Who pays the legal fees in a divorce?
When divorce is the only option, most people’s first thought is, how much is this going to cost to resolve?
Not necessarily the lawyer’s fees, but splitting the house, pensions, and savings etc.
It’s important to know what the law says about paying legal fees for a divorce in England and Wales.
There appears to be a myth that the other side (known as the Respondent) always pays the fees for a divorce when in reality this is not the case in the majority of divorce cases.
In 90% of divorce cases in the UK, it will be the person initiating the divorce proceedings (Petitioner), who pays the legal fees and court fees.
Of course, couples can come to an amicable agreement between themselves regarding the divorce costs.
One spouse may agree to pay for the legal fees and court fees and offset the total cost against assets such as joint savings.
Who pays what will likely depend on the circumstances of each couple and how well they get on following the separation.
There are no hard or fast rules for paying divorce costs, especially when it comes to starting proceedings.
What are the fees in a divorce?
Regardless of how you choose to file for divorce, be it with an online divorce provider, a local solicitor or you go alone and do it yourself, there is still a court fee to pay.
If you just want to get divorced and not secure your finances afterward by obtaining a consent order that is the only fee payable.
If you want to obtain a legally binding financial order there is an additional court fee to pay, which is outlined below;
- £550 is the court fee to apply for a divorce
- £50 is the court fee to apply for a consent order
If you are on a low-income or receive certain benefits you may be eligible for a court fee remission.
The petitioner always pays the divorce fees
Initially, the person filing for the divorce (known as the Petitioner) will always pay the divorce filing fee.
The court fees are paid to the court to prove the administration for the divorce process.
The fee to apply for a divorce in England and Wales is currently £550, which has recently risen from £410.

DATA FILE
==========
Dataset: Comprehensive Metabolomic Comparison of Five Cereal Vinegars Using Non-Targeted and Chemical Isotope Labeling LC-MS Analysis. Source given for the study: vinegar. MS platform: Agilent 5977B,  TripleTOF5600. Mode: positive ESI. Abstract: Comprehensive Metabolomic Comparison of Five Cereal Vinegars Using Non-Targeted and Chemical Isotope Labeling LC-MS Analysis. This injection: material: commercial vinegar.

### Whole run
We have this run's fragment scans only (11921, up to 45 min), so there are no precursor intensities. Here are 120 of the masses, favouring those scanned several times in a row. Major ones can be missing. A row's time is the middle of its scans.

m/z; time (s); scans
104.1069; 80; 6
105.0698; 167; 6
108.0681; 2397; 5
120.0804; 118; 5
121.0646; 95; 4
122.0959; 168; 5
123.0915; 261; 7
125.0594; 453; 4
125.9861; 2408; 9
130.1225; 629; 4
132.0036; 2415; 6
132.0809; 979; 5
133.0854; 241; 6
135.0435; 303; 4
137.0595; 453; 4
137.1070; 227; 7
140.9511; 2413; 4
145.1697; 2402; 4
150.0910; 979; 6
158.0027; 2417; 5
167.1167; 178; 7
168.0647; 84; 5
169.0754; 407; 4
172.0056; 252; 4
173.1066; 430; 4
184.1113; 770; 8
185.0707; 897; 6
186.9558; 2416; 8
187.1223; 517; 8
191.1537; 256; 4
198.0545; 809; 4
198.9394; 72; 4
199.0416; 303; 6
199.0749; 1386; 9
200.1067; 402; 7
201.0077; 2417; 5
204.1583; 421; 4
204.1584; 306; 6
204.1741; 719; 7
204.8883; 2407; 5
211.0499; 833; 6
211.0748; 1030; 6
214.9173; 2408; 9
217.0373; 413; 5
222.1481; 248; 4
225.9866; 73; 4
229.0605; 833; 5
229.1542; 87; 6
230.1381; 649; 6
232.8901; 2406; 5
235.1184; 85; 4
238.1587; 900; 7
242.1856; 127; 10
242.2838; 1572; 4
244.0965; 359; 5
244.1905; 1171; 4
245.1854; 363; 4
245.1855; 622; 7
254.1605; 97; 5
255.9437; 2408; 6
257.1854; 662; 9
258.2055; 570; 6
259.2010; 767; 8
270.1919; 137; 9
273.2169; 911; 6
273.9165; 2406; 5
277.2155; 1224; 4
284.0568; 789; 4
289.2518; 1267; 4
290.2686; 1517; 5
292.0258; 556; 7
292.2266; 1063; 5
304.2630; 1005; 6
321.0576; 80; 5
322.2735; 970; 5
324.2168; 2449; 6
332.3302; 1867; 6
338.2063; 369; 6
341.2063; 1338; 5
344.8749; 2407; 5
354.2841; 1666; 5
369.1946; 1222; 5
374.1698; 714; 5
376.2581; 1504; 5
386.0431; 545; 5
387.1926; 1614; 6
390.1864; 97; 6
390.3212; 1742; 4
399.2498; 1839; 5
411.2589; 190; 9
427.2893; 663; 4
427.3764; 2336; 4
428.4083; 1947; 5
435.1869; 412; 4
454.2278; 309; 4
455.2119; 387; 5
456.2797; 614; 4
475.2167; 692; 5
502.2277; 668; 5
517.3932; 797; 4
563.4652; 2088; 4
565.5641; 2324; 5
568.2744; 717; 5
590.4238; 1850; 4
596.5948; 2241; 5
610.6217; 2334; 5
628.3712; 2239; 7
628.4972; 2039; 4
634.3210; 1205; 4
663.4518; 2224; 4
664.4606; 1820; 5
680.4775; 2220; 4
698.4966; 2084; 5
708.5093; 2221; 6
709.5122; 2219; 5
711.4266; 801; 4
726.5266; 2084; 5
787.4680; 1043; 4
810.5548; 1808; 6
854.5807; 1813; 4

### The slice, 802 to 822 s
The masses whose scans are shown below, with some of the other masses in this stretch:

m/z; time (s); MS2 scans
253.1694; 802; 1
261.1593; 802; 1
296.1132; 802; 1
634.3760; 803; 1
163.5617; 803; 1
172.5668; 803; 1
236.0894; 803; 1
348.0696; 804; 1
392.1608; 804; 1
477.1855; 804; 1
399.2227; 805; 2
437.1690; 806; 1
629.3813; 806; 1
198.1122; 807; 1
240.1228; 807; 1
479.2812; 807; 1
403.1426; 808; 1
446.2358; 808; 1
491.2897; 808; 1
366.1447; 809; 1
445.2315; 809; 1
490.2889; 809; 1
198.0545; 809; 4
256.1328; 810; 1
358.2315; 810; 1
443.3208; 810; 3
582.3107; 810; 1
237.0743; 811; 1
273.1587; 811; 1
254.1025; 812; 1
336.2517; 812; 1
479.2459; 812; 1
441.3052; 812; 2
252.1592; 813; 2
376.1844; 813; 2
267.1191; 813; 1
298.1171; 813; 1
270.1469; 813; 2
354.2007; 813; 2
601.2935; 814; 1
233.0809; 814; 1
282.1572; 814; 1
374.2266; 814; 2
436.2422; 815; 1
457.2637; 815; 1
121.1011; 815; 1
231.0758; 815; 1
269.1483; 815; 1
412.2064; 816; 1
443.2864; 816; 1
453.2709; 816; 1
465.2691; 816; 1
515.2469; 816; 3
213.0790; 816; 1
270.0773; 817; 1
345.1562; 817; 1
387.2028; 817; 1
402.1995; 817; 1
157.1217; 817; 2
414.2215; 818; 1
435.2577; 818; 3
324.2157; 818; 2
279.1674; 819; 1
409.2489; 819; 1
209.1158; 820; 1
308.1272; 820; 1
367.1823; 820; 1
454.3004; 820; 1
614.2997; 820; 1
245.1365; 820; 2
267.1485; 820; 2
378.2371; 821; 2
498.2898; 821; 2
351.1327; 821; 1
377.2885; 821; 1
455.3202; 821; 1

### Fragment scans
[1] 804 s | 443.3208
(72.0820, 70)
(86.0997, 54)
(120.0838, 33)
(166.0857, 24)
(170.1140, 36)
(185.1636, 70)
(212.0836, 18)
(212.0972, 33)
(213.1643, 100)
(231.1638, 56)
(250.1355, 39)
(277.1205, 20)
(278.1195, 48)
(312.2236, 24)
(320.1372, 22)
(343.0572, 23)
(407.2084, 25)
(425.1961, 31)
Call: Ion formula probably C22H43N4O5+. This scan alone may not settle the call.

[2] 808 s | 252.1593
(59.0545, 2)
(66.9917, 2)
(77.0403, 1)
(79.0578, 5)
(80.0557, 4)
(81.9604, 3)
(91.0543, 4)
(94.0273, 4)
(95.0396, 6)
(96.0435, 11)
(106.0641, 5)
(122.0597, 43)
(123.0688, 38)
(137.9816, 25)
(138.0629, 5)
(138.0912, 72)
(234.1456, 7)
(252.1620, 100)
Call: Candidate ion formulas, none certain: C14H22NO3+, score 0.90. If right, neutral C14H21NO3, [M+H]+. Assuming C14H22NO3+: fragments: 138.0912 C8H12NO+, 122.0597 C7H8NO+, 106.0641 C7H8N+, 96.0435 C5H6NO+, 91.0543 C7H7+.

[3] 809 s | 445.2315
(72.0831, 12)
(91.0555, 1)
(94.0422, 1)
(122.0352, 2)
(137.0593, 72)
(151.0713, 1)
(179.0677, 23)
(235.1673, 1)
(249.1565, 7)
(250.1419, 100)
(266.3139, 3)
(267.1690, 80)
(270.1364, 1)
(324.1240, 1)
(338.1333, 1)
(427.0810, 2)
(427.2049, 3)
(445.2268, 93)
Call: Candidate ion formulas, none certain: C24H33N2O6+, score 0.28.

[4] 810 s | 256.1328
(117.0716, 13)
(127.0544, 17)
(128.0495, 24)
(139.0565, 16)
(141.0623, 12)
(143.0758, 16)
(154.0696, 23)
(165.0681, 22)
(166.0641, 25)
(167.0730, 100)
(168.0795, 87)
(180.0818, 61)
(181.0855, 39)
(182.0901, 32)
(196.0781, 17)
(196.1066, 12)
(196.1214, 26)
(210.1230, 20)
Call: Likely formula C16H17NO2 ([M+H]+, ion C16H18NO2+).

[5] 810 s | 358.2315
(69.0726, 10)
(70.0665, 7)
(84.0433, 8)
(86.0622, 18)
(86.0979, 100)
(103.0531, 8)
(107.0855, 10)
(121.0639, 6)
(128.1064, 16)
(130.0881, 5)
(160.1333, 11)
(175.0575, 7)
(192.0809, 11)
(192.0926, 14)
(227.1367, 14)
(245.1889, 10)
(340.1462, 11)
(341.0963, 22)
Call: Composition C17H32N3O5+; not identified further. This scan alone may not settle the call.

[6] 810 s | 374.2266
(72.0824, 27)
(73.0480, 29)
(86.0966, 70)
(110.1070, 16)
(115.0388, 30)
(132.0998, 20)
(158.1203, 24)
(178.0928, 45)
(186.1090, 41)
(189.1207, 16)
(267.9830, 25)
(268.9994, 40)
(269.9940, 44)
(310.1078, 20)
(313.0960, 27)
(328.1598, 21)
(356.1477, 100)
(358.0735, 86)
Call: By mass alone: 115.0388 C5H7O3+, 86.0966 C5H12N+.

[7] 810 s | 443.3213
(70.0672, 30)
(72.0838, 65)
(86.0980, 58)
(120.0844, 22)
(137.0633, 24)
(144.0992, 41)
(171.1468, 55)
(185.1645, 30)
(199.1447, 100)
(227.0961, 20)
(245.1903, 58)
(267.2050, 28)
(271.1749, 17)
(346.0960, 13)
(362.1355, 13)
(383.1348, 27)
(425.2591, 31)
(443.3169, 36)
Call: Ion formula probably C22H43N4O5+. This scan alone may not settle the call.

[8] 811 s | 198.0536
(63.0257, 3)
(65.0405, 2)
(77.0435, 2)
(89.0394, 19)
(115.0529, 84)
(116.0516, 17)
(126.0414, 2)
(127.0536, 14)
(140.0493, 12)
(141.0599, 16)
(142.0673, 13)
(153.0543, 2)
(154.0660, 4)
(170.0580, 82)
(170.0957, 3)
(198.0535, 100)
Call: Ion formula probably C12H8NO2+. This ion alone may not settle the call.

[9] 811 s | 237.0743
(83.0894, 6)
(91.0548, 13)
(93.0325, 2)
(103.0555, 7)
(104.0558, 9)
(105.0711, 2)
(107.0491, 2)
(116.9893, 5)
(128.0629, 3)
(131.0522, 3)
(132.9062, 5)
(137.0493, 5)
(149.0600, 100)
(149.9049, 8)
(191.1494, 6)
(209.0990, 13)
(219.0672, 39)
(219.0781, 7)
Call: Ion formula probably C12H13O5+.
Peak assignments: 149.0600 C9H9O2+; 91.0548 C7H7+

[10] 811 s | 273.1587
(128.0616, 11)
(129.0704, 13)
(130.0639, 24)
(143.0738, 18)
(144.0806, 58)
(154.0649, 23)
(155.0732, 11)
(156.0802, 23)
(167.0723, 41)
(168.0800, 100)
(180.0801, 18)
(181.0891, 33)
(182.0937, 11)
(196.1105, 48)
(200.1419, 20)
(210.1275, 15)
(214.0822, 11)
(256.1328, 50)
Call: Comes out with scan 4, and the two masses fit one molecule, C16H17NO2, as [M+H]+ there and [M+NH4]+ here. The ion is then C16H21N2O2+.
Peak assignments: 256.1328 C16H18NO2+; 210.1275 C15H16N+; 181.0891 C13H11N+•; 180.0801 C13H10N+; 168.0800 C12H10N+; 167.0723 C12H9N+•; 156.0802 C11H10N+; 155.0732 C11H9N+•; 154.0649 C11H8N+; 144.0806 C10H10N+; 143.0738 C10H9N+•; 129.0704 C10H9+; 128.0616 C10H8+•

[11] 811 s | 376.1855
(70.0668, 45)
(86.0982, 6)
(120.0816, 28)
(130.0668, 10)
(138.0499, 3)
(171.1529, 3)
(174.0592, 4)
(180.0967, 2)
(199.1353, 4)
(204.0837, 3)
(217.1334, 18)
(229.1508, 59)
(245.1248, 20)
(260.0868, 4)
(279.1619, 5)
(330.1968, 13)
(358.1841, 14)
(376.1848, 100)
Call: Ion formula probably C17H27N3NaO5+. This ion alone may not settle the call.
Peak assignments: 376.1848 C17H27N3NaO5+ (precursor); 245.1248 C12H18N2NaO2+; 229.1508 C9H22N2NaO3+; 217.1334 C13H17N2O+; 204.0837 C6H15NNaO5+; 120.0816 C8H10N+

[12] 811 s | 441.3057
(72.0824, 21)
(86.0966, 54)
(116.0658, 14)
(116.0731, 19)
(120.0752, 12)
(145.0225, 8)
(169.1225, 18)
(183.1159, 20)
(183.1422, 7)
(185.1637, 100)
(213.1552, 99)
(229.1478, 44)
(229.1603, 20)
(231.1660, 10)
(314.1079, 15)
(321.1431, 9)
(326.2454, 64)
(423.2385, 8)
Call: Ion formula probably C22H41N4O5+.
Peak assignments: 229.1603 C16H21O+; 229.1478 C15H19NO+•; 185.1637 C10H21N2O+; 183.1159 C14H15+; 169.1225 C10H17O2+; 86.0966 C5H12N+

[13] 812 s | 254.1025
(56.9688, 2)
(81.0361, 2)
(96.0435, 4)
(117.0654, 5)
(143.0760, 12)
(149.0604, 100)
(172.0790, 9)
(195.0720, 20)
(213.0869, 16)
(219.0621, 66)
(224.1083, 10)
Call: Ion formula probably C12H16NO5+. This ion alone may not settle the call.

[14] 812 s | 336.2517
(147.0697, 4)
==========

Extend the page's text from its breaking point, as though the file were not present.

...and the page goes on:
This new fee to file for divorce now includes your entire divorce process with no extra or separate payments required.
If the petitioner is on a low income they may get help with paying this fee, known as court fee remission.
The petitioner can ask for the respondent to pay their costs in a fault-based divorce, or in a 2-year separation case if they both agree.
Divorce fees in fault-based divorces
In cases where the respondent does not agree, there will be a cost hearing after the decree nisi has been pronounced.
At this point, the respondent will have an opportunity to argue why they should not pay the costs.
In most cases, this will be on the basis that you cannot afford to pay the divorce fees.
A financial assessment will take place and the judge will then decide how much the respondent should pay, they can also order installments.
Divorce fees can also include any fees incurred by solicitors for the petitioner and they will also be assessed at any costs hearing as to whether they are reasonable or not.
The judge has guidelines as to what a reasonable fee is, depending on the area you live in and the locality of the court.
Should I claim the divorce fees from my partner?
In most cases we deal with here at Divorce-Online, we advise the petitioner to not claim costs, unless they are agreed.
This is because the petitioner will want the divorce to go through quickly and uninterrupted.
Claiming for fees may cause the respondent to withdraw co-operation
A claim for costs will usually cause the Respondent to withdraw their consent and delay the issue of the final decree.
So is it really worth not getting your divorce because you have chosen to claim £550 in divorce fees?
Divorce-Online can help you save over £1,000 on the cost of your divorce when compared to a high-street solicitor.